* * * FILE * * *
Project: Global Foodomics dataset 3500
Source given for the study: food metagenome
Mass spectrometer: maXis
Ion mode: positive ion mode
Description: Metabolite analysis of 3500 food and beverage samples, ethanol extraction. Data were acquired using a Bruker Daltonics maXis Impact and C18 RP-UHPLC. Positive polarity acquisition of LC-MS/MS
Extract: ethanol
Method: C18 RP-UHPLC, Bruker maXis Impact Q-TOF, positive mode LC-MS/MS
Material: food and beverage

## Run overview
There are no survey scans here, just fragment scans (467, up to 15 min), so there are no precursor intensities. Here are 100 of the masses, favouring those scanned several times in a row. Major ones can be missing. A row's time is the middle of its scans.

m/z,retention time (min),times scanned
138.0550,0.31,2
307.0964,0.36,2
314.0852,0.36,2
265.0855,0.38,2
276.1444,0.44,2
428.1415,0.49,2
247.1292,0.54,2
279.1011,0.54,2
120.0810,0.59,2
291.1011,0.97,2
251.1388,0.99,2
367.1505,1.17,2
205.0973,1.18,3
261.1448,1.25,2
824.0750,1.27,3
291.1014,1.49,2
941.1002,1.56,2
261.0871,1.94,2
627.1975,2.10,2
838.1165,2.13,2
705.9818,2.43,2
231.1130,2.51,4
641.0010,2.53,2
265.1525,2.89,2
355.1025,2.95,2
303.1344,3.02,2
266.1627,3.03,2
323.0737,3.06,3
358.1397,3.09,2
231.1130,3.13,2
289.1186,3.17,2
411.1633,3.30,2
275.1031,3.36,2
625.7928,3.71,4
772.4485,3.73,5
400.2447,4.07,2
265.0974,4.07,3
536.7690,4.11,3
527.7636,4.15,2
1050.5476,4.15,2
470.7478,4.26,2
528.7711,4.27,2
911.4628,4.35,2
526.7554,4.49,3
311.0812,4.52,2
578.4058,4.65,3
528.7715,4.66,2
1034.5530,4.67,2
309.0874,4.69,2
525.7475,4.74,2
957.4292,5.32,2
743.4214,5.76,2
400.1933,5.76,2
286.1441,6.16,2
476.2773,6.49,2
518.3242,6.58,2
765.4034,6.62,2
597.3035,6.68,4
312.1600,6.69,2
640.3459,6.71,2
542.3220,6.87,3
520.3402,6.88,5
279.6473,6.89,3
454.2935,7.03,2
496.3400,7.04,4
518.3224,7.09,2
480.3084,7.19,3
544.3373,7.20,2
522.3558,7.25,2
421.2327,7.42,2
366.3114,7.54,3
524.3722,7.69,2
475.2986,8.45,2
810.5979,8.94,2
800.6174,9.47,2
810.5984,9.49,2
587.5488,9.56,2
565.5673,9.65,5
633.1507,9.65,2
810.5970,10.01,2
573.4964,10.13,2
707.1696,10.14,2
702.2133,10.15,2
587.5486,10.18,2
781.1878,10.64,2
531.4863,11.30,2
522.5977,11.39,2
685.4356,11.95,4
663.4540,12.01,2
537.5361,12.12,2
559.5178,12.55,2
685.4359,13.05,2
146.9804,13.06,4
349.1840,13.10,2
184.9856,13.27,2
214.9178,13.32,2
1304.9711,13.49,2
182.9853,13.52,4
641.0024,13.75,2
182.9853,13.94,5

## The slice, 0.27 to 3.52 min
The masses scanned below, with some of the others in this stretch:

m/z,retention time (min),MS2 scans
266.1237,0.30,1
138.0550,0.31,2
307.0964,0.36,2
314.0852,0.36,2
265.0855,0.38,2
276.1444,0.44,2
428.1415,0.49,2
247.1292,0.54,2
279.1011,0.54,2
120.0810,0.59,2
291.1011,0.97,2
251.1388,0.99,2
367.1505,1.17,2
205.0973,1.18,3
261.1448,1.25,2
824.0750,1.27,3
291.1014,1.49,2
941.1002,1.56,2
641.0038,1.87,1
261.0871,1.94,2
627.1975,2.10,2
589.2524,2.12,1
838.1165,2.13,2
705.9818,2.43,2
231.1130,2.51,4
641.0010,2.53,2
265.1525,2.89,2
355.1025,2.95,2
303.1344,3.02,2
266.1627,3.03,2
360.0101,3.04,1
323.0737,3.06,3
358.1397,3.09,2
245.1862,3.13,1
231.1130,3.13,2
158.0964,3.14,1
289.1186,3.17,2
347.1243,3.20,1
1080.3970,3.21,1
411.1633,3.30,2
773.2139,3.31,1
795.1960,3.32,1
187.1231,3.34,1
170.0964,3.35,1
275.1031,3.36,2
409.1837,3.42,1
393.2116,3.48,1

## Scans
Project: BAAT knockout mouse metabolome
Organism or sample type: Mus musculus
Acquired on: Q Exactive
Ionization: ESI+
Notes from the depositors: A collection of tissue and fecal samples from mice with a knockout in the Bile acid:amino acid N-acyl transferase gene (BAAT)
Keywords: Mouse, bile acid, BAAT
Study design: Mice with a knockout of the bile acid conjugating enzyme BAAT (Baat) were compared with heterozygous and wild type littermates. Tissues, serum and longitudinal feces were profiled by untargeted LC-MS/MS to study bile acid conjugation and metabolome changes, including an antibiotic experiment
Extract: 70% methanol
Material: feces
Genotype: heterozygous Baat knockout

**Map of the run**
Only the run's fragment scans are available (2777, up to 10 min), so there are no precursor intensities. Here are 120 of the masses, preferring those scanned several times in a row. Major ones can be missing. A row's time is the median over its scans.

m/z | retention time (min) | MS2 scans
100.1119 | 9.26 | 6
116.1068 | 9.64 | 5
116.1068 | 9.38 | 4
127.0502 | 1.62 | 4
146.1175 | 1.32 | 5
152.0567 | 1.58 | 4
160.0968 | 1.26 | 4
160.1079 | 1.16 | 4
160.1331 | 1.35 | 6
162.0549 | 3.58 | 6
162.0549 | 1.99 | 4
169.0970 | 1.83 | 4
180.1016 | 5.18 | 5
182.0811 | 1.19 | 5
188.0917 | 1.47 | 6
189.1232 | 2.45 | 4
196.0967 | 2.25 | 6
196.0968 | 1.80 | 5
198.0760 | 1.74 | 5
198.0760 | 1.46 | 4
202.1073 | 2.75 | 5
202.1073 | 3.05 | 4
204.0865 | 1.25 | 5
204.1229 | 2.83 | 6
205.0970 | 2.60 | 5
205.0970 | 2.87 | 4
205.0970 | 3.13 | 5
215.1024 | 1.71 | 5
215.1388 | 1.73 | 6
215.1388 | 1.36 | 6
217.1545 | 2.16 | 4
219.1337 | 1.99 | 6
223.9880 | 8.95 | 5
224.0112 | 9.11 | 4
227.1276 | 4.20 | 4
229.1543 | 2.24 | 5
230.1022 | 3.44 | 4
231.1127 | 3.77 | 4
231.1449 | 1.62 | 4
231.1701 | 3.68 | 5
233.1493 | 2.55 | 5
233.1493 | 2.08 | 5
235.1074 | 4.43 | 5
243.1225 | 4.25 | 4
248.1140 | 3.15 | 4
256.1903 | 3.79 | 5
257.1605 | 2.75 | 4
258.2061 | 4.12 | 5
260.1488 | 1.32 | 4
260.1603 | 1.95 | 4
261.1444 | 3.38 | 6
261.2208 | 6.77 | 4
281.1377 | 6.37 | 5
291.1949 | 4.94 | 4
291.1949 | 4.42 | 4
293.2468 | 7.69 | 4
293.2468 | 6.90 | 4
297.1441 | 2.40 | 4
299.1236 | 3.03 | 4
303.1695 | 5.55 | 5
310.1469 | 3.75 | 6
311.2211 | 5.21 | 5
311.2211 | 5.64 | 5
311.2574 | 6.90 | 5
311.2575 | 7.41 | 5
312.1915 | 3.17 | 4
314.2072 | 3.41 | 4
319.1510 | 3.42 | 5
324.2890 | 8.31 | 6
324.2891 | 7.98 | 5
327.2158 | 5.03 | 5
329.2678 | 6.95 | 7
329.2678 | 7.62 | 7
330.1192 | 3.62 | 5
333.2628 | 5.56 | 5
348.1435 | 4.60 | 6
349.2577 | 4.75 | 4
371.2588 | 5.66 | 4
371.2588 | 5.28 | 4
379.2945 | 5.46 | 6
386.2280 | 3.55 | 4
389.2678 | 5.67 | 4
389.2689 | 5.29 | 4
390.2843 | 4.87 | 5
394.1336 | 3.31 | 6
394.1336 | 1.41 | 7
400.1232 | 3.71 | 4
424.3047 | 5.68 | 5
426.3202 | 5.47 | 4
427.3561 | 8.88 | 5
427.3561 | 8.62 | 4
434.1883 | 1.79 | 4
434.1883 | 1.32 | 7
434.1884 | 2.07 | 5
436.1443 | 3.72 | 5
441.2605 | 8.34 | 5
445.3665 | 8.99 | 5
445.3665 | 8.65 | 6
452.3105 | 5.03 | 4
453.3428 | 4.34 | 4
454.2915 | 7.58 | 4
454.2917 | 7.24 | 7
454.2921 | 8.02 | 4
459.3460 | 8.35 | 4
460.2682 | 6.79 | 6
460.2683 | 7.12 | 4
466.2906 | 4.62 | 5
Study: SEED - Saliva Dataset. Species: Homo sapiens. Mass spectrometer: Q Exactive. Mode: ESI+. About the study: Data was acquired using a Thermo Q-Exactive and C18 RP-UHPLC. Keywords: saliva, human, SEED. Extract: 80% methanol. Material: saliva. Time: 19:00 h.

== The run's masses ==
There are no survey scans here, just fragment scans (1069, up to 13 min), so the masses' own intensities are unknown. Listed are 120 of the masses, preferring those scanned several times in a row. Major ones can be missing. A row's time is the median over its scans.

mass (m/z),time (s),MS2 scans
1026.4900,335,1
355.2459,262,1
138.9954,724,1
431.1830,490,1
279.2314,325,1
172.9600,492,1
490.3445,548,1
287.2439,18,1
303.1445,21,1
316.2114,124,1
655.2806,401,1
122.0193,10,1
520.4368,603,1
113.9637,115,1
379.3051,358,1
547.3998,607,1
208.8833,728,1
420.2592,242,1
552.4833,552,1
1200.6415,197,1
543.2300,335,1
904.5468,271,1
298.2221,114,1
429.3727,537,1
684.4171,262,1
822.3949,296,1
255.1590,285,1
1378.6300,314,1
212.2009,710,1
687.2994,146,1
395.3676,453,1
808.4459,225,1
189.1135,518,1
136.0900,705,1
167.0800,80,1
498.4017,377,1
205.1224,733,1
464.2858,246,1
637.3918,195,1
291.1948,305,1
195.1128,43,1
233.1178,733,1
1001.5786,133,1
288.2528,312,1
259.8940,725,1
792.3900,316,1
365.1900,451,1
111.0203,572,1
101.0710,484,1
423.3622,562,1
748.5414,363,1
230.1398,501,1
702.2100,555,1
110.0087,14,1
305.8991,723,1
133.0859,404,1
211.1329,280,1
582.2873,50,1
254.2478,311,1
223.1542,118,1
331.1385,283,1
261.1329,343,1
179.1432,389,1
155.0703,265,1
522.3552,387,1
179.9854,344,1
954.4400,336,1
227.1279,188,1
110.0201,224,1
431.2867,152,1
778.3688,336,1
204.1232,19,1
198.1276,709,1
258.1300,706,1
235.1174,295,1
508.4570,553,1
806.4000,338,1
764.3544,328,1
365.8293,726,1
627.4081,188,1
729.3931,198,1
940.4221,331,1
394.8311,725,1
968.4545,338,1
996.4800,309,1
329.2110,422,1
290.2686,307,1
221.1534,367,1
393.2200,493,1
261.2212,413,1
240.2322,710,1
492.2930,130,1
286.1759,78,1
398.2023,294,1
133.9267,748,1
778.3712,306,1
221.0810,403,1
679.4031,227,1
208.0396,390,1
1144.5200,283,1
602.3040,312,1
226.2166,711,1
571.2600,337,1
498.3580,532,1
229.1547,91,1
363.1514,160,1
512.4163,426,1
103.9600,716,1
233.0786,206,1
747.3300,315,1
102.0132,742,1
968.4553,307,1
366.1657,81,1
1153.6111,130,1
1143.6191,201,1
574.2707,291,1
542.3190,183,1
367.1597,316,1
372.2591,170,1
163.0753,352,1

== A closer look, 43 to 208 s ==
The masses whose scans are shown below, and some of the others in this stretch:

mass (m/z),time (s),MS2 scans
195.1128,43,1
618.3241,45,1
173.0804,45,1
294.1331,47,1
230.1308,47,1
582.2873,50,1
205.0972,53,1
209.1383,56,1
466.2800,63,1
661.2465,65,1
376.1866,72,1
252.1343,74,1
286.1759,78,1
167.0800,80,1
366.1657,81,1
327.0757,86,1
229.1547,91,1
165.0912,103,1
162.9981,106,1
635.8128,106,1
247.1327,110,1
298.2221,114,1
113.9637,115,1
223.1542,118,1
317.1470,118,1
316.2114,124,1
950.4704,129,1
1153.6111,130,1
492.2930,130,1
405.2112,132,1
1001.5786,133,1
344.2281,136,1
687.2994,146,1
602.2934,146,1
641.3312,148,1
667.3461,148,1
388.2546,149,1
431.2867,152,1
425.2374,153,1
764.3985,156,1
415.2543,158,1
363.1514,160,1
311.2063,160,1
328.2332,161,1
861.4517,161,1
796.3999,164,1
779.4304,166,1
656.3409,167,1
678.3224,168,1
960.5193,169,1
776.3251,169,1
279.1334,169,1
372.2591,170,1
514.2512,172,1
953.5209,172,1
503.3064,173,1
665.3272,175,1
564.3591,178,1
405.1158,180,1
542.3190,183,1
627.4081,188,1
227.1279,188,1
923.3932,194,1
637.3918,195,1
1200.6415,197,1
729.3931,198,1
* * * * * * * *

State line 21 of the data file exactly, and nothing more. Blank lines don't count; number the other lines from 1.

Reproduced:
291.1011,0.97,2